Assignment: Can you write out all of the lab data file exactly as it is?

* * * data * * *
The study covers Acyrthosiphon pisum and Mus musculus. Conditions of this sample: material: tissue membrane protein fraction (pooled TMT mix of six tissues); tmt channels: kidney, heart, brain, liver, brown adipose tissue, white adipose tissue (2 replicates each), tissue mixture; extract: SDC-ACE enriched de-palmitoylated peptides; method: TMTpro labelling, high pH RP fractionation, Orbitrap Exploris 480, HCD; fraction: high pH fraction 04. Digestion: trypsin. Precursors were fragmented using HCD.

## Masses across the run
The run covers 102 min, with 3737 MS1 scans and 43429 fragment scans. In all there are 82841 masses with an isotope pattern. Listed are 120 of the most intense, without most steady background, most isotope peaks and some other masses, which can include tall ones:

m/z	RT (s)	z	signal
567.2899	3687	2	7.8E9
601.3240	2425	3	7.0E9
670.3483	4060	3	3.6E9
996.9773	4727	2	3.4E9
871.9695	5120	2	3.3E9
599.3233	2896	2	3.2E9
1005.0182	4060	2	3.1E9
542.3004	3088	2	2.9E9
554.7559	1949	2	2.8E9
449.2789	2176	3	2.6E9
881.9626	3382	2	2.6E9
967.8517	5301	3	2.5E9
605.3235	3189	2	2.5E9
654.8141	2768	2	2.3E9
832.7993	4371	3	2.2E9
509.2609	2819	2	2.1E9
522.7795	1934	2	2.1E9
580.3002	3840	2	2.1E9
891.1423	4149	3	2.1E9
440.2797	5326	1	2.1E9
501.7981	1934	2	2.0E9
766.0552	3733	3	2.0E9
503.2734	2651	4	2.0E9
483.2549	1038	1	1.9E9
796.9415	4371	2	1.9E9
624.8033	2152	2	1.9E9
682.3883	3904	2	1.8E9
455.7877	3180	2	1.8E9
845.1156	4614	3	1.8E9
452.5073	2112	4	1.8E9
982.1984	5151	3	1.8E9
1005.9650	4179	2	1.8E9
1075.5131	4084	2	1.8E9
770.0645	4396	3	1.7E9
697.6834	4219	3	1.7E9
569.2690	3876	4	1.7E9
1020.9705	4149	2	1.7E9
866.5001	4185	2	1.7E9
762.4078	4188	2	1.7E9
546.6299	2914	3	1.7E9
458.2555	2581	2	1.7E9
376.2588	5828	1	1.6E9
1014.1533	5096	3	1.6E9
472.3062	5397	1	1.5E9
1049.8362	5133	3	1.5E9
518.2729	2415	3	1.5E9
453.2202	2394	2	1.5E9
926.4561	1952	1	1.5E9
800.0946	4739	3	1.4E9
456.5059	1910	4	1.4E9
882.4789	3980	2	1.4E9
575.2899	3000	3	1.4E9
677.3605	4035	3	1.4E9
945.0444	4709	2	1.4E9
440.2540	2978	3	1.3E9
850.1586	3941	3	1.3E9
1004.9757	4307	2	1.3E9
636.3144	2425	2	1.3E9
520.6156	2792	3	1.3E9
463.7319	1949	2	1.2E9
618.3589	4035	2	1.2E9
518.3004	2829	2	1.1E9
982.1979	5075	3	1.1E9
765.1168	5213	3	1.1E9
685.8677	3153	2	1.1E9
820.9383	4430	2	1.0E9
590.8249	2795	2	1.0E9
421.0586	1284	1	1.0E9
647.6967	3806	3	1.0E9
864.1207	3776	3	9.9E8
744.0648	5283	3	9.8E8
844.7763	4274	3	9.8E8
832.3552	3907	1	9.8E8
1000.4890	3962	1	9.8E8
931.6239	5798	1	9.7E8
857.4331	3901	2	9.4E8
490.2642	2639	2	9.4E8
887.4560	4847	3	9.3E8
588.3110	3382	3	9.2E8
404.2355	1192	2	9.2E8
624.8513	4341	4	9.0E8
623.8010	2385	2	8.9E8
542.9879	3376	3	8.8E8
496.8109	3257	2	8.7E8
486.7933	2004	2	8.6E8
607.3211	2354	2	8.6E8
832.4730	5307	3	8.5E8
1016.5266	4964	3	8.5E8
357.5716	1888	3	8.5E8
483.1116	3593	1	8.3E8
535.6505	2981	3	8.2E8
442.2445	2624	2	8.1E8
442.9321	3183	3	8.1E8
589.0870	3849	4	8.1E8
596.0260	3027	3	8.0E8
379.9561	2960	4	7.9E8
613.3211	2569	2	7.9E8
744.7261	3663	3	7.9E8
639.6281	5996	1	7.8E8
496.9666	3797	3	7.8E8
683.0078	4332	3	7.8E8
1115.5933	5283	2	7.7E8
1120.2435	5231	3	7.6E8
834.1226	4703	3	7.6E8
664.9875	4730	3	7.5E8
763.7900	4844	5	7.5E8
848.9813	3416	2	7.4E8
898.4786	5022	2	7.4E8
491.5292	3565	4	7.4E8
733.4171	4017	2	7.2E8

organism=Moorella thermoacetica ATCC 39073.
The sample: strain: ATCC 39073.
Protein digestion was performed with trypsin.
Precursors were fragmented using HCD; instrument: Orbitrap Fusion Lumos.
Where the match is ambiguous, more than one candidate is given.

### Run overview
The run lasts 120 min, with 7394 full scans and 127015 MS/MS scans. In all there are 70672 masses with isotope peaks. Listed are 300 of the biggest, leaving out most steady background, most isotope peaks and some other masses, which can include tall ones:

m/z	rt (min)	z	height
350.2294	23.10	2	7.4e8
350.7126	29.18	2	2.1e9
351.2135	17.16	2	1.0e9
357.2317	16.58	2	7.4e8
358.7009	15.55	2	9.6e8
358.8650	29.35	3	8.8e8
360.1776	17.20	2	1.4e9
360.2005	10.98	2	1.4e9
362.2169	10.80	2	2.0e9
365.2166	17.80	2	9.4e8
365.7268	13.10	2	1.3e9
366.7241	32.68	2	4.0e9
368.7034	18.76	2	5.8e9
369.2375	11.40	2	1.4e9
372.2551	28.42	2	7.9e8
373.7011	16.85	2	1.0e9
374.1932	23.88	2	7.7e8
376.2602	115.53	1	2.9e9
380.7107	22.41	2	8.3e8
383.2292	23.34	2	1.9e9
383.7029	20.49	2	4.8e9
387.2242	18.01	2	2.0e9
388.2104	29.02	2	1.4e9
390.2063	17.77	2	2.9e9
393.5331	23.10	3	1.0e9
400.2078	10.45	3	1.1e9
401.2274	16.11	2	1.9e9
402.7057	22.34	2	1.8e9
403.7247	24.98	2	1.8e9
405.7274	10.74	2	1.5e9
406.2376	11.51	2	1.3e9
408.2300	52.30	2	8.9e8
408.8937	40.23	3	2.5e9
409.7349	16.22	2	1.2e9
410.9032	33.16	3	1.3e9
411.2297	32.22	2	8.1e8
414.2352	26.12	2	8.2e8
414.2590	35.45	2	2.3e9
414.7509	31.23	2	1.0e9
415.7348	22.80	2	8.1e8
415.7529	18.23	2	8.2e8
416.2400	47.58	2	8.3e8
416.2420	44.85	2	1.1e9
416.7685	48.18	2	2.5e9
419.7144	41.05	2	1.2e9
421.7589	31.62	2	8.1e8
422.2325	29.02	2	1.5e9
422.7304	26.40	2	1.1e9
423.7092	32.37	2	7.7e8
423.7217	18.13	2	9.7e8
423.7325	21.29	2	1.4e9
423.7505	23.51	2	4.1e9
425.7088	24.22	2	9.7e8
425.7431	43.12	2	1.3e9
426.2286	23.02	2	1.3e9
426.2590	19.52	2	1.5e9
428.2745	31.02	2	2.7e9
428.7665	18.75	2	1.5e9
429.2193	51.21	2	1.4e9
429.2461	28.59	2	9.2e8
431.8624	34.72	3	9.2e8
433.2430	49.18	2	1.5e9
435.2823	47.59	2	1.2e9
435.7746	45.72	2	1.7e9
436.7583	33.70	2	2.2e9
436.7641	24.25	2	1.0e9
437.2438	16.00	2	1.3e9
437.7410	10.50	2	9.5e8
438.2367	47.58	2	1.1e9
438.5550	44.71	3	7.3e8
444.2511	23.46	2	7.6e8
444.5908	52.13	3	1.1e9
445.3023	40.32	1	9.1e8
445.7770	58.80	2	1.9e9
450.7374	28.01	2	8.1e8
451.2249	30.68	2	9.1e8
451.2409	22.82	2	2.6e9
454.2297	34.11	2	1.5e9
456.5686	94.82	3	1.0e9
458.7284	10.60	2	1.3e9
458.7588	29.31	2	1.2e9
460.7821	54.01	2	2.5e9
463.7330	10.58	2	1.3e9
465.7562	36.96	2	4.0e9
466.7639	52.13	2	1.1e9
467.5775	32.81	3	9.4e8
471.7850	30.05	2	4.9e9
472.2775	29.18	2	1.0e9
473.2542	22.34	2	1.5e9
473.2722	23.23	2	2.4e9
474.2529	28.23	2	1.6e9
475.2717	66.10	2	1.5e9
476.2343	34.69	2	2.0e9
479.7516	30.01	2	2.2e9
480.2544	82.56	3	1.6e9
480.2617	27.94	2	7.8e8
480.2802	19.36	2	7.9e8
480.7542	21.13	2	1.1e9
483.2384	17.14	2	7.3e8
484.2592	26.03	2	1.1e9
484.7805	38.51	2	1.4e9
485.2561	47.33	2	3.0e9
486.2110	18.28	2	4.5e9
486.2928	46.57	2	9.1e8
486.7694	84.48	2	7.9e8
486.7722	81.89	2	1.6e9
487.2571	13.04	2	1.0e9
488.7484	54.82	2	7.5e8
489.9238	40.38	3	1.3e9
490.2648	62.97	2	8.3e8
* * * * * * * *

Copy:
The study covers Acyrthosiphon pisum and Mus musculus. Conditions of this sample: material: tissue membrane protein fraction (pooled TMT mix of six tissues); tmt channels: kidney, heart, brain, liver, brown adipose tissue, white adipose tissue (2 replicates each), tissue mixture; extract: SDC-ACE enriched de-palmitoylated peptides; method: TMTpro labelling, high pH RP fractionation, Orbitrap Exploris 480, HCD; fraction: high pH fraction 04. Digestion: trypsin. Precursors were fragmented using HCD.

## Masses across the run
The run covers 102 min, with 3737 MS1 scans and 43429 fragment scans. In all there are 82841 masses with an isotope pattern. Listed are 120 of the most intense, without most steady background, most isotope peaks and some other masses, which can include tall ones:

m/z	RT (s)	z	signal
567.2899	3687	2	7.8E9
601.3240	2425	3	7.0E9
670.3483	4060	3	3.6E9
996.9773	4727	2	3.4E9
871.9695	5120	2	3.3E9
599.3233	2896	2	3.2E9
1005.0182	4060	2	3.1E9
542.3004	3088	2	2.9E9
554.7559	1949	2	2.8E9
449.2789	2176	3	2.6E9
881.9626	3382	2	2.6E9
967.8517	5301	3	2.5E9
605.3235	3189	2	2.5E9
654.8141	2768	2	2.3E9
832.7993	4371	3	2.2E9
509.2609	2819	2	2.1E9
522.7795	1934	2	2.1E9
580.3002	3840	2	2.1E9
891.1423	4149	3	2.1E9
440.2797	5326	1	2.1E9
501.7981	1934	2	2.0E9
766.0552	3733	3	2.0E9
503.2734	2651	4	2.0E9
483.2549	1038	1	1.9E9
796.9415	4371	2	1.9E9
624.8033	2152	2	1.9E9
682.3883	3904	2	1.8E9
455.7877	3180	2	1.8E9
845.1156	4614	3	1.8E9
452.5073	2112	4	1.8E9
982.1984	5151	3	1.8E9
1005.9650	4179	2	1.8E9
1075.5131	4084	2	1.8E9
770.0645	4396	3	1.7E9
697.6834	4219	3	1.7E9
569.2690	3876	4	1.7E9
1020.9705	4149	2	1.7E9
866.5001	4185	2	1.7E9
762.4078	4188	2	1.7E9
546.6299	2914	3	1.7E9
458.2555	2581	2	1.7E9
376.2588	5828	1	1.6E9
1014.1533	5096	3	1.6E9
472.3062	5397	1	1.5E9
1049.8362	5133	3	1.5E9
518.2729	2415	3	1.5E9
453.2202	2394	2	1.5E9
926.4561	1952	1	1.5E9
800.0946	4739	3	1.4E9
456.5059	1910	4	1.4E9
882.4789	3980	2	1.4E9
575.2899	3000	3	1.4E9
677.3605	4035	3	1.4E9
945.0444	4709	2	1.4E9
440.2540	2978	3	1.3E9
850.1586	3941	3	1.3E9
1004.9757	4307	2	1.3E9
636.3144	2425	2	1.3E9
520.6156	2792	3	1.3E9
463.7319	1949	2	1.2E9
618.3589	4035	2	1.2E9
518.3004	2829	2	1.1E9
982.1979	5075	3	1.1E9
765.1168	5213	3	1.1E9
685.8677	3153	2	1.1E9
820.9383	4430	2	1.0E9
590.8249	2795	2	1.0E9
421.0586	1284	1	1.0E9
647.6967	3806	3	1.0E9
864.1207	3776	3	9.9E8
744.0648	5283	3	9.8E8
844.7763	4274	3	9.8E8
832.3552	3907	1	9.8E8
1000.4890	3962	1	9.8E8
931.6239	5798	1	9.7E8
857.4331	3901	2	9.4E8
490.2642	2639	2	9.4E8
887.4560	4847	3	9.3E8
588.3110	3382	3	9.2E8
404.2355	1192	2	9.2E8
624.8513	4341	4	9.0E8
623.8010	2385	2	8.9E8
542.9879	3376	3	8.8E8
496.8109	3257	2	8.7E8
486.7933	2004	2	8.6E8
607.3211	2354	2	8.6E8
832.4730	5307	3	8.5E8
1016.5266	4964	3	8.5E8
357.5716	1888	3	8.5E8
483.1116	3593	1	8.3E8
535.6505	2981	3	8.2E8
442.2445	2624	2	8.1E8
442.9321	3183	3	8.1E8
589.0870	3849	4	8.1E8
596.0260	3027	3	8.0E8
379.9561	2960	4	7.9E8
613.3211	2569	2	7.9E8
744.7261	3663	3	7.9E8
639.6281	5996	1	7.8E8
496.9666	3797	3	7.8E8
683.0078	4332	3	7.8E8
1115.5933	5283	2	7.7E8
1120.2435	5231	3	7.6E8
834.1226	4703	3	7.6E8
664.9875	4730	3	7.5E8
763.7900	4844	5	7.5E8
848.9813	3416	2	7.4E8
898.4786	5022	2	7.4E8
491.5292	3565	4	7.4E8
733.4171	4017	2	7.2E8

organism=Moorella thermoacetica ATCC 39073.
The sample: strain: ATCC 39073.
Protein digestion was performed with trypsin.
Precursors were fragmented using HCD; instrument: Orbitrap Fusion Lumos.
Where the match is ambiguous, more than one candidate is given.

### Run overview
The run lasts 120 min, with 7394 full scans and 127015 MS/MS scans. In all there are 70672 masses with isotope peaks. Listed are 300 of the biggest, leaving out most steady background, most isotope peaks and some other masses, which can include tall ones:

m/z	rt (min)	z	height
350.2294	23.10	2	7.4e8
350.7126	29.18	2	2.1e9
351.2135	17.16	2	1.0e9
357.2317	16.58	2	7.4e8
358.7009	15.55	2	9.6e8
358.8650	29.35	3	8.8e8
360.1776	17.20	2	1.4e9
360.2005	10.98	2	1.4e9
362.2169	10.80	2	2.0e9
365.2166	17.80	2	9.4e8
365.7268	13.10	2	1.3e9
366.7241	32.68	2	4.0e9
368.7034	18.76	2	5.8e9
369.2375	11.40	2	1.4e9
372.2551	28.42	2	7.9e8
373.7011	16.85	2	1.0e9
374.1932	23.88	2	7.7e8
376.2602	115.53	1	2.9e9
380.7107	22.41	2	8.3e8
383.2292	23.34	2	1.9e9
383.7029	20.49	2	4.8e9
387.2242	18.01	2	2.0e9
388.2104	29.02	2	1.4e9
390.2063	17.77	2	2.9e9
393.5331	23.10	3	1.0e9
400.2078	10.45	3	1.1e9
401.2274	16.11	2	1.9e9
402.7057	22.34	2	1.8e9
403.7247	24.98	2	1.8e9
405.7274	10.74	2	1.5e9
406.2376	11.51	2	1.3e9
408.2300	52.30	2	8.9e8
408.8937	40.23	3	2.5e9
409.7349	16.22	2	1.2e9
410.9032	33.16	3	1.3e9
411.2297	32.22	2	8.1e8
414.2352	26.12	2	8.2e8
414.2590	35.45	2	2.3e9
414.7509	31.23	2	1.0e9
415.7348	22.80	2	8.1e8
415.7529	18.23	2	8.2e8
416.2400	47.58	2	8.3e8
416.2420	44.85	2	1.1e9
416.7685	48.18	2	2.5e9
419.7144	41.05	2	1.2e9
421.7589	31.62	2	8.1e8
422.2325	29.02	2	1.5e9
422.7304	26.40	2	1.1e9
423.7092	32.37	2	7.7e8
423.7217	18.13	2	9.7e8
423.7325	21.29	2	1.4e9
423.7505	23.51	2	4.1e9
425.7088	24.22	2	9.7e8
425.7431	43.12	2	1.3e9
426.2286	23.02	2	1.3e9
426.2590	19.52	2	1.5e9
428.2745	31.02	2	2.7e9
428.7665	18.75	2	1.5e9
429.2193	51.21	2	1.4e9
429.2461	28.59	2	9.2e8
431.8624	34.72	3	9.2e8
433.2430	49.18	2	1.5e9
435.2823	47.59	2	1.2e9
435.7746	45.72	2	1.7e9
436.7583	33.70	2	2.2e9
436.7641	24.25	2	1.0e9
437.2438	16.00	2	1.3e9
437.7410	10.50	2	9.5e8
438.2367	47.58	2	1.1e9
438.5550	44.71	3	7.3e8
444.2511	23.46	2	7.6e8
444.5908	52.13	3	1.1e9
445.3023	40.32	1	9.1e8
445.7770	58.80	2	1.9e9
450.7374	28.01	2	8.1e8
451.2249	30.68	2	9.1e8
451.2409	22.82	2	2.6e9
454.2297	34.11	2	1.5e9
456.5686	94.82	3	1.0e9
458.7284	10.60	2	1.3e9
458.7588	29.31	2	1.2e9
460.7821	54.01	2	2.5e9
463.7330	10.58	2	1.3e9
465.7562	36.96	2	4.0e9
466.7639	52.13	2	1.1e9
467.5775	32.81	3	9.4e8
471.7850	30.05	2	4.9e9
472.2775	29.18	2	1.0e9
473.2542	22.34	2	1.5e9
473.2722	23.23	2	2.4e9
474.2529	28.23	2	1.6e9
475.2717	66.10	2	1.5e9
476.2343	34.69	2	2.0e9
479.7516	30.01	2	2.2e9
480.2544	82.56	3	1.6e9
480.2617	27.94	2	7.8e8
480.2802	19.36	2	7.9e8
480.7542	21.13	2	1.1e9
483.2384	17.14	2	7.3e8
484.2592	26.03	2	1.1e9
484.7805	38.51	2	1.4e9
485.2561	47.33	2	3.0e9
486.2110	18.28	2	4.5e9
486.2928	46.57	2	9.1e8
486.7694	84.48	2	7.9e8
486.7722	81.89	2	1.6e9
487.2571	13.04	2	1.0e9
488.7484	54.82	2	7.5e8
489.9238	40.38	3	1.3e9
490.2648	62.97	2	8.3e8